Studies have looked into the correlation between intensity of travel to scholarly events and the h-index of traveling researchers (Wynes et al., 2019). While it is to be expected that more travel leads to more publications and to a higher h-index, such results only show that the academic system is consistent in reinforcing positions of intellectual domination. Instead of using h-indexes as a measure of success, outreach and quality could be modeled and supported in a more equitable, sustainable, and pluralistic manner. Fostering green Open Access and developing evaluation practices that are not solely based on h-index, as recommended by the Declaration on Research Assessment (DORA), is likely to be a better response to tomorrow’s challenges than encouraging the privileged few to travel around the globe and publish for a restricted audience.
We can individually decide to attend events by train and to attend fewer events, but these individual decisions are impacted by the ways in which scholarly events are organized and the infrastructures of the places where they are held. We need to take the environmental footprint of conferences into consideration from the onset in conceiving these events. This might very well mean organizing fewer events, but events that last longer: an opportunity to include training sessions and an incentive to develop novel funding schemes for longer research stays.
Adding a hybrid dimension to an otherwise in-person program can also be more inclusive, allowing people to virtually attend who would not have had the chance to participate otherwise. Beyond immediate environmental impact, remote and hybrid activities have the potential to make big steps towards inclusivity and truly “open” access to knowledge and academic exchange. There are ripple effects to consider — being more inclusive shifts the boundaries where exclusion begins, in particular. Nor should we take for granted that the environmental impact of a large hybrid event will always be better than the small in-person event it has replaced.
Even more broadly, environmental crises compel us to fundamentally reimagine how academic communities are embodied across time and space. They call for rigorous analysis and transformation of the conference, the workshop, the symposium, the meeting, the seminar, the tutorial, the lecture, the exam, the roundtable, the reading group, the performance, the exhibition, the sandpit, the hackathon, the jam, the sprint, the picket line, and many other forms that we use to collectively organize; these crises demand that we innovate new institutions and procedures that embed the values of ecological and social justice.
Next Steps: An Invitation
We need concrete tips and tools we can start using today, as well as questions big and small. We would like to share what we already know, and identify gaps. Above all, we would like to find our fellow travellers. The transformation that is beginning will be plural, polyvocal, and rhizomic, and we don’t claim to be its solitary origin point, nor seek any kind of ownership over it.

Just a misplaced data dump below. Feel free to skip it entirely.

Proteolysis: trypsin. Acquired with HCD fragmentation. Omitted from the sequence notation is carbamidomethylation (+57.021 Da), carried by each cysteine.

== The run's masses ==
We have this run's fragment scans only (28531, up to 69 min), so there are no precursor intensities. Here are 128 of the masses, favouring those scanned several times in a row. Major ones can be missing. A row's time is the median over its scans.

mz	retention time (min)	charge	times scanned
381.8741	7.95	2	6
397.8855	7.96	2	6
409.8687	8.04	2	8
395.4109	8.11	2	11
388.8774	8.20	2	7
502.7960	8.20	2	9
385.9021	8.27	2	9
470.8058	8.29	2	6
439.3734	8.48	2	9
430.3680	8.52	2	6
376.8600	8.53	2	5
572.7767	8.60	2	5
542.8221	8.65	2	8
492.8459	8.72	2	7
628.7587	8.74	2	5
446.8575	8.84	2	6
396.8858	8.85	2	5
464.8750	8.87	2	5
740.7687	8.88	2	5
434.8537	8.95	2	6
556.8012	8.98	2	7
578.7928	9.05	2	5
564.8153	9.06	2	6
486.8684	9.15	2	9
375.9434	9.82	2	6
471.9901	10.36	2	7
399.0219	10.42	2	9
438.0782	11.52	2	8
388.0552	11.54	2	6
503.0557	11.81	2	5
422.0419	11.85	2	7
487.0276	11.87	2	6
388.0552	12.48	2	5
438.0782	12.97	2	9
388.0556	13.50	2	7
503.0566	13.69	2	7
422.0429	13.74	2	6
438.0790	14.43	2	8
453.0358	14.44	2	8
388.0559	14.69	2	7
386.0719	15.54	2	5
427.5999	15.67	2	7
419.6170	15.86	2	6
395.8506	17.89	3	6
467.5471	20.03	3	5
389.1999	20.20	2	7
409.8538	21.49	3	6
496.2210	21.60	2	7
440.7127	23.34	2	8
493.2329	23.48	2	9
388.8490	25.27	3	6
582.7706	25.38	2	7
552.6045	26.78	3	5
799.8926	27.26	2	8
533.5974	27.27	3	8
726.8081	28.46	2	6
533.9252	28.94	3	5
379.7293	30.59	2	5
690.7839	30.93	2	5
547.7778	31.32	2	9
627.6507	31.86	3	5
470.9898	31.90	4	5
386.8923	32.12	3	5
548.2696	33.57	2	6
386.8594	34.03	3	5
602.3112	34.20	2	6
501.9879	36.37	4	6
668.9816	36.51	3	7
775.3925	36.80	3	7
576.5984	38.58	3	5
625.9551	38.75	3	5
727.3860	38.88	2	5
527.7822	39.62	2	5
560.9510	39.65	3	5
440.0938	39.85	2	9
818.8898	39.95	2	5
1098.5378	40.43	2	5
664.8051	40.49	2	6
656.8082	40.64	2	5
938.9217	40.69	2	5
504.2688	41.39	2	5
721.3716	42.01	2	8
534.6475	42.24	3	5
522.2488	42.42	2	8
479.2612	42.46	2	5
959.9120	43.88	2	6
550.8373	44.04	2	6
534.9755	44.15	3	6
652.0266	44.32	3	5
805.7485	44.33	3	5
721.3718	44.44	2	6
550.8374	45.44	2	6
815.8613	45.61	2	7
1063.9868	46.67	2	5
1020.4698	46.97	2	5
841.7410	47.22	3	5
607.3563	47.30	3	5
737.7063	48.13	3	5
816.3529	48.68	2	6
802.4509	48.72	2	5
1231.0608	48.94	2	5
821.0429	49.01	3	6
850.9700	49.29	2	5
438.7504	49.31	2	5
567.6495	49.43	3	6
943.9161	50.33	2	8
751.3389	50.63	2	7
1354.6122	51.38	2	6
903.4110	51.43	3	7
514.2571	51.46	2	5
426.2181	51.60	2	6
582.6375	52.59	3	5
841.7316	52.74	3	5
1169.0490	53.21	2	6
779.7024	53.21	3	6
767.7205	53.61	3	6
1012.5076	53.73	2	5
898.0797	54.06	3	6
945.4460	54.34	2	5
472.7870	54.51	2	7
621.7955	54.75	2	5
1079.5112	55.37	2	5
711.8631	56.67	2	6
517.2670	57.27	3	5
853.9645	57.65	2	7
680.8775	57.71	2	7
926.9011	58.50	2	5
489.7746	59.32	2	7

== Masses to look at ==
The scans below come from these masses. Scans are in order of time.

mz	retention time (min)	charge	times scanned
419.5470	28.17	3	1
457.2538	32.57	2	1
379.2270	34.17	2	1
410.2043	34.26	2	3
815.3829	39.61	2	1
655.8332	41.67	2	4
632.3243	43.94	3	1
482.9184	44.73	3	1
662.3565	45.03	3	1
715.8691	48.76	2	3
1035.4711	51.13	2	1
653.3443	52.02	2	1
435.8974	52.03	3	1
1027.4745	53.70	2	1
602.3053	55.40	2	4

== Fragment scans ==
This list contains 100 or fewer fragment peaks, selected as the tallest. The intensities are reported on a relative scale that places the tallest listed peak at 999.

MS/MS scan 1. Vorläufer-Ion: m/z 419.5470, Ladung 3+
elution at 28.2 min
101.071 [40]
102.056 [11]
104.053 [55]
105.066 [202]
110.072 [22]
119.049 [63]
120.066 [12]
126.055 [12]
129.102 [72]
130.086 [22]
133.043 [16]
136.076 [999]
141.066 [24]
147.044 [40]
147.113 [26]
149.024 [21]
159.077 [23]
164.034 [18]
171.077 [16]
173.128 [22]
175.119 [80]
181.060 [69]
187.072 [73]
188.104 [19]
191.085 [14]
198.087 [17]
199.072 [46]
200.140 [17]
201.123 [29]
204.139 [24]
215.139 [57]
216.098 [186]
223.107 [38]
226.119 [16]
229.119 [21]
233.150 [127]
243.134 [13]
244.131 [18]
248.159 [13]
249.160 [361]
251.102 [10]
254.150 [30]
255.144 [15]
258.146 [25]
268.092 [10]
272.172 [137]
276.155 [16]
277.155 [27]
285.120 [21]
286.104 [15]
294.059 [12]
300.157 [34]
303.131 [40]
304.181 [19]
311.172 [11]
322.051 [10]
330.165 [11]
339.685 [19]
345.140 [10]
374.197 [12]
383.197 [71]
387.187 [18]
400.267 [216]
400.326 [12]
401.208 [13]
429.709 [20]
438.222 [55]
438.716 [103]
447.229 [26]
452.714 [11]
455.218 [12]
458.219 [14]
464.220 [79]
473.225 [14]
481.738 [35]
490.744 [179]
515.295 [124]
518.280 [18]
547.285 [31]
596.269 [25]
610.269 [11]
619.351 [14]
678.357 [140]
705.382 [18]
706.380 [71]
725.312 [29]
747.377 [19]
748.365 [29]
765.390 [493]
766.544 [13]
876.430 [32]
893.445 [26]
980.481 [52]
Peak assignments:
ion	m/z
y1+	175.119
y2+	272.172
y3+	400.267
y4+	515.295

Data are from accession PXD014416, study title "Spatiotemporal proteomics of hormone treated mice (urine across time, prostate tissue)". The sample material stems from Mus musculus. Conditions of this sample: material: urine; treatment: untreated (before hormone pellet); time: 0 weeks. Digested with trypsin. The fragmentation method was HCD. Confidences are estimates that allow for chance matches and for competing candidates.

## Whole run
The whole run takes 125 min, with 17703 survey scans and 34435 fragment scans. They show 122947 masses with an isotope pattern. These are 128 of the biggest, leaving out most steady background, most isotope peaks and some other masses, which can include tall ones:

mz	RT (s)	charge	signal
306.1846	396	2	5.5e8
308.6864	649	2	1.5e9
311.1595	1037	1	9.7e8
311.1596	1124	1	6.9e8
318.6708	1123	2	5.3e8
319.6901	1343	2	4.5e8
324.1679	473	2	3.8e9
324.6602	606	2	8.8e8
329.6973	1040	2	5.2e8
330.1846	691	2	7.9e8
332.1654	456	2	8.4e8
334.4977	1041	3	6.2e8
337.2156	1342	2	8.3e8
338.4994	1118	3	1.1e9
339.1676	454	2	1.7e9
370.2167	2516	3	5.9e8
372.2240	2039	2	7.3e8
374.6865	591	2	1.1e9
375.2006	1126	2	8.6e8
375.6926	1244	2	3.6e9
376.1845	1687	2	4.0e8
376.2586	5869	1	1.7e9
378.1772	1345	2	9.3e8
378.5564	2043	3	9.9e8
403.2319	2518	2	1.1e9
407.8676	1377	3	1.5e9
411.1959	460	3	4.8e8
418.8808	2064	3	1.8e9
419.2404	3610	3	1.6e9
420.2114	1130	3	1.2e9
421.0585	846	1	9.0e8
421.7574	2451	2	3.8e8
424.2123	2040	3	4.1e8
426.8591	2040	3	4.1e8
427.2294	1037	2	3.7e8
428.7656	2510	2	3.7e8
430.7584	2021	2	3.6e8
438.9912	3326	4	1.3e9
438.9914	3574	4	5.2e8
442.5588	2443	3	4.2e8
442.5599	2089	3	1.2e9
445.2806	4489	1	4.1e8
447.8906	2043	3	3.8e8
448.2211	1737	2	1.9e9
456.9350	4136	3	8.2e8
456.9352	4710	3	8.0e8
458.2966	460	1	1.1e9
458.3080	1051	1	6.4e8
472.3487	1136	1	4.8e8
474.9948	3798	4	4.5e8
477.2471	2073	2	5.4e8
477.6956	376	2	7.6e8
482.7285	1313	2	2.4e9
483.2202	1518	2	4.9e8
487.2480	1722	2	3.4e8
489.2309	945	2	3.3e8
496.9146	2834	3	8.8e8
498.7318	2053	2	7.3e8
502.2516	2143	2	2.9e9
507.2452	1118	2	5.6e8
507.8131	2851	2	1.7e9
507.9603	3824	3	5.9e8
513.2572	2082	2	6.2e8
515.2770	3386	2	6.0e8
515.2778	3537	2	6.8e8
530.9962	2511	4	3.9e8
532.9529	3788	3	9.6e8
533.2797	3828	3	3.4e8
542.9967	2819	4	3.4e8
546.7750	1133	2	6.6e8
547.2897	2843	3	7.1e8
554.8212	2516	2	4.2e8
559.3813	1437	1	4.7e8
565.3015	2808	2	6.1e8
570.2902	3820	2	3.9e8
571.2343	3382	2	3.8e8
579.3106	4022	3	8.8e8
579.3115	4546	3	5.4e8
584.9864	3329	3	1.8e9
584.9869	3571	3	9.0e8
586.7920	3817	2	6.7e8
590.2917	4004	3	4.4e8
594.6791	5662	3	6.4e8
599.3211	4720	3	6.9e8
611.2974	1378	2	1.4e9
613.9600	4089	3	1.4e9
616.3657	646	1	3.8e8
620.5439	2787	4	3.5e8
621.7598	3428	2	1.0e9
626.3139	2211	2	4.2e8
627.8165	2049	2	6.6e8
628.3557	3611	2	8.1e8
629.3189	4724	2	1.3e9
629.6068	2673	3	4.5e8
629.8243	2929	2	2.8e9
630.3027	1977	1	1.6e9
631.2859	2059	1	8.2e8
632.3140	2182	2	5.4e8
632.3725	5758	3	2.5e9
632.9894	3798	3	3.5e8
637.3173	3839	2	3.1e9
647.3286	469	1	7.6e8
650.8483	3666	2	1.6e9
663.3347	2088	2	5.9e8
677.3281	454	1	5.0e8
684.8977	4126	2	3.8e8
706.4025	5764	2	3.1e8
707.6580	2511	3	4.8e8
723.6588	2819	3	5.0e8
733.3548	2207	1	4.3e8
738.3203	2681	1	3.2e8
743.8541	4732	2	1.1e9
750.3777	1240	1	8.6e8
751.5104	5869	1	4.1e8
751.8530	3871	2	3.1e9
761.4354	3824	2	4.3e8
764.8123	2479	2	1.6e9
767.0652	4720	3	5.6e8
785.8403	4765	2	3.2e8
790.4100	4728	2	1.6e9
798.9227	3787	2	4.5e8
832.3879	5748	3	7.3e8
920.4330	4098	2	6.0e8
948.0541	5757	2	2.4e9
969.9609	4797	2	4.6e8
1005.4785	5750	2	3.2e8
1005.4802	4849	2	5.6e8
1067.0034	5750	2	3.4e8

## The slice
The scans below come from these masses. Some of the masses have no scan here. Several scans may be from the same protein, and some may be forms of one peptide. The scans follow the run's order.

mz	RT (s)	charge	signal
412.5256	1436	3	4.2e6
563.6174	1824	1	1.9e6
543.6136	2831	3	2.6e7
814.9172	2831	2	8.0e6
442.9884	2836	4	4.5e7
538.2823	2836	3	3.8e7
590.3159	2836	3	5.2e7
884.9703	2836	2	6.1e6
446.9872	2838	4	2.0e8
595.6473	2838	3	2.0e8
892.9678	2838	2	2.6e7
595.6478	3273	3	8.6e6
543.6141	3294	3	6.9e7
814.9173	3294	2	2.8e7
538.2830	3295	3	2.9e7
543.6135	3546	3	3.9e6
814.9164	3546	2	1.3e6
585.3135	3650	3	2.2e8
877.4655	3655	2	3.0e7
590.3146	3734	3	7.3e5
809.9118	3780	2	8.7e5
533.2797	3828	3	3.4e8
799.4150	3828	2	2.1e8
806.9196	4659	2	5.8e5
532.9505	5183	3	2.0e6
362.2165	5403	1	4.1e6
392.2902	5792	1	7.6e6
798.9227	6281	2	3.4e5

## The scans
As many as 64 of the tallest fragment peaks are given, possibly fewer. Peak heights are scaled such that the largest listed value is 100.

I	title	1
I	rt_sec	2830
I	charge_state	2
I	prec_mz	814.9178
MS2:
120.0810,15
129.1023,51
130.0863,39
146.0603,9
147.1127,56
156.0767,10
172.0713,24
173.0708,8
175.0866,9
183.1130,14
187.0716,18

So let’s connect. If you have actions that you want to take, are planning, are working on right now, or have done, we invite you to add them to this Next Steps document.
We are a group of digital humanists, in varying positions and career stages, from the Caribbean, Europe, and the United States, working within well-resourced academic institutions. We are not experts in the consequences of climate change. And we are not those currently most directly impacted by the consequences of climate change. This document is, then, necessarily incomplete and insufficient, but we hope that it furthers conversations happening throughout digital humanities communities about our environmental impacts and responsibilities. We write in the tradition of digital humanities manifestos and observe that these previous manifestos have not engaged with climate change. And so part of the purpose of creating this document is to find each other—to connect, encourage, and support the ways we are already responding to the global climate crisis.
Authors (in alphabetical order)
- Anne Baillot
- James Baker
- Madiha Zahrah Choksi
- Alex Gil
- Kaiama L. Glover
- Ana Lam
- Alicia Peaker
- Walter Scholger
- Torsten Roeder
- Jo Lindsay Walton
We would like to thank those who made contributions to the original manifesto text, helping us to better tailor language and argumentation (in alphabetical order): Claudia Berger, Ben W. Brumfield, Steven Claeyssens, Jean-Baptiste Camps, Frédéric Clavert, Berenike Hermann, Cristina Holgado, Hannah L. Jacobs, Ben Schmidt, @djettka.
To co-sign this statement, add your name to the Next Steps document.
- Bender, Emily M, Timnit Gebru, Angelina McMillan-Major, and Shmargaret Shmitchell. ‘On the Dangers of Stochastic Parrots: Can Language Models Be Too Big?’, 2021, 14. https://doi.org/10.1145/3442188.3445922.
- Caset, Freke, Kobe Boussauw, and Tom Storme. ‘Meet & Fly : Sustainable Transport Academics and the Elephant in the Room’. JOURNAL OF TRANSPORT GEOGRAPHY 70 (2018): 64–67. https://doi.org/10.1016/j.jtrangeo.2018.05.020.
- Liboiron, Max. Pollution Is Colonialism. Durham, N.C.: Duke University Press, 2021.
- Nowviskie, Bethany. ‘Digital Humanities in the Anthropocene’. Digital Scholarship in the Humanities 30, no. suppl_1 (1 December 2015): i4–15. https://doi.org/10.1093/llc/fqv015.
- Pendergrass, Keith, Walker Sampson, Tim Walsh, and Laura Alagna. ‘Toward Environmentally Sustainable Digital Preservation’. The American Archivist, June 2019. https://doi.org/10.17723/0360-9081-82.1.165.
- Supran, Geoffrey, and Naomi Oreskes. ‘Rhetoric and Frame Analysis of ExxonMobil’s Climate Change Communications’. One Earth 4, no. 5 (21 May 2021): 696–719. https://doi.org/10.1016/j.oneear.2021.04.014.
- Whitmarsh, Lorraine, Wouter Poortinga, and Stuart Capstick. ‘Behaviour Change to Address Climate Change’. Current Opinion in Psychology 42 (1 December 2021): 76–81. https://doi.org/10.1016/j.copsyc.2021.04.002.
This text is published under a CC0 license.